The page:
Demystifying Lyme Disease Symptoms and Treatments
Every year, there are an estimated 325,000 cases of Lyme disease nationwide, and about 25% of them are children. This makes it an epidemic larger than AIDS, West Nile Virus, and Avian flu, combined. Most alarming, the number of people who are diagnosed has steadily increased in recent years, and has doubled since 1991. Despite how rampant the disease is, it mystifies many, patients and physicians alike.
Whatis known is that Lyme disease occurs in individuals bitten by an infected tick, and it is a progressive illness if left untreated. The longer the Lyme disease bacteria is allowed to spread throughout the body, the more difficult it is to cure the illness, and it may become a chronic illness in those who were not treated early enough.
Lyme disease is a progressive illness, one that may become chronic if left untreated for too long. It begins with the “early localized” (primary) stage, and without treatment it will progress to the “early disseminated” (secondary) stage, and finally, the “late disseminated” (tertiary) stage.
- Stage 1: Early Localized Disease: Once being infected through a tick bite, a bullseye-shaped rash may appear. However, at least 35% of those infected do not develop the characteristic rash. Symptoms may set in within hours, days, or even weeks after the bite, and apart from a rash, often include flu-like illness, fatigue, muscle soreness, and sore throat. At this stage, Lyme is easiest to cure.
- Stage 2: Early Disseminated Disease: This secondary stage may occur weeks or months after being bitten by an infected tick. At this stage, bacteria spread throughout the body, and symptoms become more pronounced, as the organisms spread systemically.
- Tertiary Stage: Late Disseminated Disease: Once the organism has spread throughout the body, many patient are affected with chronic arthritis, and an increase in neurological and cardiac symptoms, as the heart and brain become affected. The organism settles into its preferred niche and takes hold as a chronic disease.
Why Does Lyme Disease in Some Patients?
A Lyme disease diagnosis is scary for most people, because of the misconception that it is always “easily curable” or, on the other hand, an incurable, chronic illness. Those diagnosed often worry they will have to live with the disease for life, and that it could affect both their bodies and minds. Fortunately, for most, the disease is treatable, if not always curable. The main reason why the facts about Lyme disease remain shrouded in mystery is that Lyme disease does recur in some people, even though they and their physicians thought they were cured.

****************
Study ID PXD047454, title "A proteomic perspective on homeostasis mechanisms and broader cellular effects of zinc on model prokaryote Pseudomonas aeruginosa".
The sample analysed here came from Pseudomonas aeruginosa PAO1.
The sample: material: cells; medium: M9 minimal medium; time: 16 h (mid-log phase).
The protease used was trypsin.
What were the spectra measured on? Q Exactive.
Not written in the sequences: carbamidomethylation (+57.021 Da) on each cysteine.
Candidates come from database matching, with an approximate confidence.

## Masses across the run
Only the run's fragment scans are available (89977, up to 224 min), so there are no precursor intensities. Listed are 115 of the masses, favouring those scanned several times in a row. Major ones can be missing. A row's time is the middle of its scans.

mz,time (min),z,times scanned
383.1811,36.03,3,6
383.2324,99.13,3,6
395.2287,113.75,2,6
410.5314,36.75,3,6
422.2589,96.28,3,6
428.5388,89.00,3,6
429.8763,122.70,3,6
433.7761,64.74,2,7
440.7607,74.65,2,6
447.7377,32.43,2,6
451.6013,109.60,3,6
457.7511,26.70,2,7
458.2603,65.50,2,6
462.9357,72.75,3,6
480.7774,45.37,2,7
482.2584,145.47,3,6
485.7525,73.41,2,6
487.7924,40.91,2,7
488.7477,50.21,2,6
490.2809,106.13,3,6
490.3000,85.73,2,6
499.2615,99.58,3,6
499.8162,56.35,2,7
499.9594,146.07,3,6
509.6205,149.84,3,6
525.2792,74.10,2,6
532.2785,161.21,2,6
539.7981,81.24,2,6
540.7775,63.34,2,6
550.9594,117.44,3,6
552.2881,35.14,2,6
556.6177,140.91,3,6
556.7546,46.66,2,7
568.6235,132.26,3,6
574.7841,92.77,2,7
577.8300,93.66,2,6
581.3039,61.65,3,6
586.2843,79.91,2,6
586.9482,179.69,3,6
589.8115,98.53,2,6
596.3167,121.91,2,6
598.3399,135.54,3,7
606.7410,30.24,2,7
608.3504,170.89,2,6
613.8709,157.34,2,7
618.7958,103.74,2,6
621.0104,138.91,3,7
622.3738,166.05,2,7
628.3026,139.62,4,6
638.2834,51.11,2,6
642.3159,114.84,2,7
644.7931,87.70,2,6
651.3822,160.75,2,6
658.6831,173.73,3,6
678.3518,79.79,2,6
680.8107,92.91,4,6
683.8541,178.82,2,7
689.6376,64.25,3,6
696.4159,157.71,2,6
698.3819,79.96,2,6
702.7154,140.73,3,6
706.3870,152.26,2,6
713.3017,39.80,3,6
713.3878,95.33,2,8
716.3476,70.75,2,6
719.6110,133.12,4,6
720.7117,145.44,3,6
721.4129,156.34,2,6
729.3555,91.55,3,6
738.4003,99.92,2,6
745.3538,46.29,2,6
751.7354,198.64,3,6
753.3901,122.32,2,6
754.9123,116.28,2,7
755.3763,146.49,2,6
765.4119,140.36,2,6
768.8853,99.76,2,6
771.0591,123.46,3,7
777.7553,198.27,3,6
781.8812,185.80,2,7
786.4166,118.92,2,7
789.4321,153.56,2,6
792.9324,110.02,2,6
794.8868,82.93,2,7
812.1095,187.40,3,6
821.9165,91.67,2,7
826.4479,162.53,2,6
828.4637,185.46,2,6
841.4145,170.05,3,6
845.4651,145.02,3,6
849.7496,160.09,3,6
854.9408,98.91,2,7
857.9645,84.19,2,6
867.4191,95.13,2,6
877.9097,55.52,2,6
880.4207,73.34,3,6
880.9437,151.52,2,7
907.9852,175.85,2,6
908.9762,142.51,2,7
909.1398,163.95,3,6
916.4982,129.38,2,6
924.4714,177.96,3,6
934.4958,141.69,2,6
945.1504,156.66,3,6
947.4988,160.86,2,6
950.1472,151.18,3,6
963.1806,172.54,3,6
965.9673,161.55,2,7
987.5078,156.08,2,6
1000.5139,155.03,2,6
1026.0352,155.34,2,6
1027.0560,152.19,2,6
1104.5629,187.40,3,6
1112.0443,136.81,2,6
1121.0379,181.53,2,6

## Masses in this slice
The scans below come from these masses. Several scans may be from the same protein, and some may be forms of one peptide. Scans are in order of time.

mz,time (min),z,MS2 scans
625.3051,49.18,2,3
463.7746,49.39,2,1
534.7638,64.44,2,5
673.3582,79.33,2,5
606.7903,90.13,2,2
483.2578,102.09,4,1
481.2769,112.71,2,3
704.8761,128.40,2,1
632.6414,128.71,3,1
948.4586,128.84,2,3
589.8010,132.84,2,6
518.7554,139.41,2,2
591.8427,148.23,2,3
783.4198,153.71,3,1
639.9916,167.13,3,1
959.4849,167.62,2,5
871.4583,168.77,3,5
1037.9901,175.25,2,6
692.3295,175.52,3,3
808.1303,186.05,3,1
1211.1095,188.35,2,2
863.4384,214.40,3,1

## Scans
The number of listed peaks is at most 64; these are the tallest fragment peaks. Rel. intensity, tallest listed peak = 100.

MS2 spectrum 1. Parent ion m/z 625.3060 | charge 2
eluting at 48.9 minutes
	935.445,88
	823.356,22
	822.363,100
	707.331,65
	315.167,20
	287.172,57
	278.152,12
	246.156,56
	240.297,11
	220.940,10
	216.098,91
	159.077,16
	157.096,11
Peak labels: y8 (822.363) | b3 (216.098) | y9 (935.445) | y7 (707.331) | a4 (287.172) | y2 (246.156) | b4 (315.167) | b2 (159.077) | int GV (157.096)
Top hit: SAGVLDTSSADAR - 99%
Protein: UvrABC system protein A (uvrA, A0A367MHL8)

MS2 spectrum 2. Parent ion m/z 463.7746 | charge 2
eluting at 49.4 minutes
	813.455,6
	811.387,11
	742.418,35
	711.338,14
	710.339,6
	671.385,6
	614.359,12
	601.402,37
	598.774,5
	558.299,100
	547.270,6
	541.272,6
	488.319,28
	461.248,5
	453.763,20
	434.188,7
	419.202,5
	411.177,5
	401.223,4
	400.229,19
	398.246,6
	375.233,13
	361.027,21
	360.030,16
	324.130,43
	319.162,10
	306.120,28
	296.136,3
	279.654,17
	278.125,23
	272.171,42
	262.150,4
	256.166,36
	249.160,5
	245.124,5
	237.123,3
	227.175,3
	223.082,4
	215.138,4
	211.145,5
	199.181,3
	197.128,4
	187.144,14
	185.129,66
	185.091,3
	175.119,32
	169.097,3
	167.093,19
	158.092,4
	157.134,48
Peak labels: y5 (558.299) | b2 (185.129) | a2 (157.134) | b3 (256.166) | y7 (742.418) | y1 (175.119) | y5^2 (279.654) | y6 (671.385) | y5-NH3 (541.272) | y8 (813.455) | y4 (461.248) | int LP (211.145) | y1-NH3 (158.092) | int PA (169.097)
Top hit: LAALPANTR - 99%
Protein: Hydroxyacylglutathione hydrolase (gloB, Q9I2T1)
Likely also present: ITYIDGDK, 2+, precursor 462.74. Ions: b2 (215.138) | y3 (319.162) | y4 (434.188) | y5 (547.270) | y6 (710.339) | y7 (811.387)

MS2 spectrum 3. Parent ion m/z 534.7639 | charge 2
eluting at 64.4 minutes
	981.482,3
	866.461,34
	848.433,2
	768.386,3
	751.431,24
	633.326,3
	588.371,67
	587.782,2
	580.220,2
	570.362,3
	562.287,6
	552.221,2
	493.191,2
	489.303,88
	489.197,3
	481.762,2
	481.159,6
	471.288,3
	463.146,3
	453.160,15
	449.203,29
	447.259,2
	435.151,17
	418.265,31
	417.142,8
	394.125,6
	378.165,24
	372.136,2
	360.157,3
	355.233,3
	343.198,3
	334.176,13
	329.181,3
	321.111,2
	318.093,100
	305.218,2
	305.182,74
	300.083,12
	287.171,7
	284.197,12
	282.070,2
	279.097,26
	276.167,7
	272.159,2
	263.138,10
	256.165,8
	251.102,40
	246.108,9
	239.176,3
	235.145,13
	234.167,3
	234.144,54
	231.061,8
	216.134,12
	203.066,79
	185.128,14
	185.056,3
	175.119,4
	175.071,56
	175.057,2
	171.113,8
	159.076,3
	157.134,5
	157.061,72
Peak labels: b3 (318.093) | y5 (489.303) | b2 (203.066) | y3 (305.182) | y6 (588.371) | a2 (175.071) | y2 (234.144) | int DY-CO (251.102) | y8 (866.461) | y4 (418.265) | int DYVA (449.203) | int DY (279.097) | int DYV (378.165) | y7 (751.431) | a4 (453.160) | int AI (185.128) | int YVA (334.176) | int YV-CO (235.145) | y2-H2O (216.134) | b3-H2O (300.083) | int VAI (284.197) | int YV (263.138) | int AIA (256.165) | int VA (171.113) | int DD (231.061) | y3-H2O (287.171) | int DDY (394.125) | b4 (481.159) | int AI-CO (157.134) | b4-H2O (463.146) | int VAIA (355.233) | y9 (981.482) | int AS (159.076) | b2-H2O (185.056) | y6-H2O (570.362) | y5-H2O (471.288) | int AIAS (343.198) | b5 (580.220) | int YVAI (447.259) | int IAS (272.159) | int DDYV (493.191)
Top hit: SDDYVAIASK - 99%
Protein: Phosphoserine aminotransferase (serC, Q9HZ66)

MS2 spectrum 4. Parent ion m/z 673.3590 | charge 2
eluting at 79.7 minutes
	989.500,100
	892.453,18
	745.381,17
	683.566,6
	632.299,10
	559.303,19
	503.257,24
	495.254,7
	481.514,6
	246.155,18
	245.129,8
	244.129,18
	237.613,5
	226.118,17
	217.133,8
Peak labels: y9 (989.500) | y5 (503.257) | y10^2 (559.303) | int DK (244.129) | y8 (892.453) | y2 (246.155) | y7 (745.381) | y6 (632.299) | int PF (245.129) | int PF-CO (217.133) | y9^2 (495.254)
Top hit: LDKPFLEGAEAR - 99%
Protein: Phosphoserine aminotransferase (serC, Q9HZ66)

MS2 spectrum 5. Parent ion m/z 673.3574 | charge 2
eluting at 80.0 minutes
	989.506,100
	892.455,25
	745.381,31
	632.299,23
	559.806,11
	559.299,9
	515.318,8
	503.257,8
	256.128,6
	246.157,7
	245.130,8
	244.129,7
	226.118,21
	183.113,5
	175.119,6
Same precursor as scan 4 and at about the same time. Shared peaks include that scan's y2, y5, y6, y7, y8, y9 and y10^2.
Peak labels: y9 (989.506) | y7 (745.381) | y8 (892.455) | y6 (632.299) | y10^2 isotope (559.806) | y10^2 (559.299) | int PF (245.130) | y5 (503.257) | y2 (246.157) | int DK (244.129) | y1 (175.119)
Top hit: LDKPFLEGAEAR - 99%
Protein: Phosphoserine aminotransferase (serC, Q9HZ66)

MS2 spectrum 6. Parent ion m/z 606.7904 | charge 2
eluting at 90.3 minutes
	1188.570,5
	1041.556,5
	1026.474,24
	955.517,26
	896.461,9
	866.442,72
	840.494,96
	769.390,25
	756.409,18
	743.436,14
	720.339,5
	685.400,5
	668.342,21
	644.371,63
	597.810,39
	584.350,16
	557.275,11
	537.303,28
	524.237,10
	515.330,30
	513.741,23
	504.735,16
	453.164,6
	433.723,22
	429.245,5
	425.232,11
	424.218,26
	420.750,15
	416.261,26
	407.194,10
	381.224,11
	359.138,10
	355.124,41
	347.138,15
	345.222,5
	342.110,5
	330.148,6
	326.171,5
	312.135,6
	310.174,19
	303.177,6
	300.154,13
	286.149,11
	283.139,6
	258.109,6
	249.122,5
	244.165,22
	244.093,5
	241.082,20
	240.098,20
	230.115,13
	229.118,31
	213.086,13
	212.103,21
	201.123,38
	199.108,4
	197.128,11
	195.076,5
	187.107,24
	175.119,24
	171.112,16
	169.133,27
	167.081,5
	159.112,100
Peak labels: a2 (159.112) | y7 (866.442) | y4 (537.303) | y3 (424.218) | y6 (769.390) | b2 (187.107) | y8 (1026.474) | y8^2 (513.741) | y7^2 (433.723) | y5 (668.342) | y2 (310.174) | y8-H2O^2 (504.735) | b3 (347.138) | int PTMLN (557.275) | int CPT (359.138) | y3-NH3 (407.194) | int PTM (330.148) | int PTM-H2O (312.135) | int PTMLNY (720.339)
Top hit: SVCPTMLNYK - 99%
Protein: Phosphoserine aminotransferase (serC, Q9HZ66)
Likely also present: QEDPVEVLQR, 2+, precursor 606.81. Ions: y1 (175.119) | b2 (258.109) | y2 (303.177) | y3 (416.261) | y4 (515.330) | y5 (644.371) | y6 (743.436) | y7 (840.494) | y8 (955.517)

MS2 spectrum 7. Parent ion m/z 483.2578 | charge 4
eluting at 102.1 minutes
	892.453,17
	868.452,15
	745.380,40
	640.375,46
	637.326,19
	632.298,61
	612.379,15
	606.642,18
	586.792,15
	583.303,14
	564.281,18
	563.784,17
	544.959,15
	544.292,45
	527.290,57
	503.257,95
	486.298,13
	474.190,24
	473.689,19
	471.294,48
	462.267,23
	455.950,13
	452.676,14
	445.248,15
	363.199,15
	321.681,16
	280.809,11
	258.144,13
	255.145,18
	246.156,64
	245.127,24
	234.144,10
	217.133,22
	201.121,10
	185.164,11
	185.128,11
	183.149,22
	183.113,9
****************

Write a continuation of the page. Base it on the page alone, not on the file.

What Is Chronic Lyme Disease?
The reason many refer to what is actually chronic Lyme disease as “post-Lyme disease syndrome” is because the spirochete form of the organism causing Lyme disease can be difficult to kill, it may hide in biofilm, or it may turn itself into a cyst form which is less sensitive to the usual antibiotics. It may become a persister if it drops its metabolism to the point where it does not divide, and yet it is not killed. The disease may recur if the infected person’s immune system becomes very stressed due to development of another illness, or spurred on by a stressful life event.
While many who have Lyme disease are successfully cured and experience no long-term consequences, a recurrence of Lyme disease is a real danger in anyone who has had it previously. Lyme disease may reappear for any number of reasons, and the research doesn’t give clear-cut answers as to why this is. One theory of why Lyme disease reappears is the fact that many doctors don’t prescribe the proper treatment. Unfortunately, many physicians are reluctant to prescribe more than a 2-week course of antibiotics, even though Lyme disease may require antibiotics administered for months or years.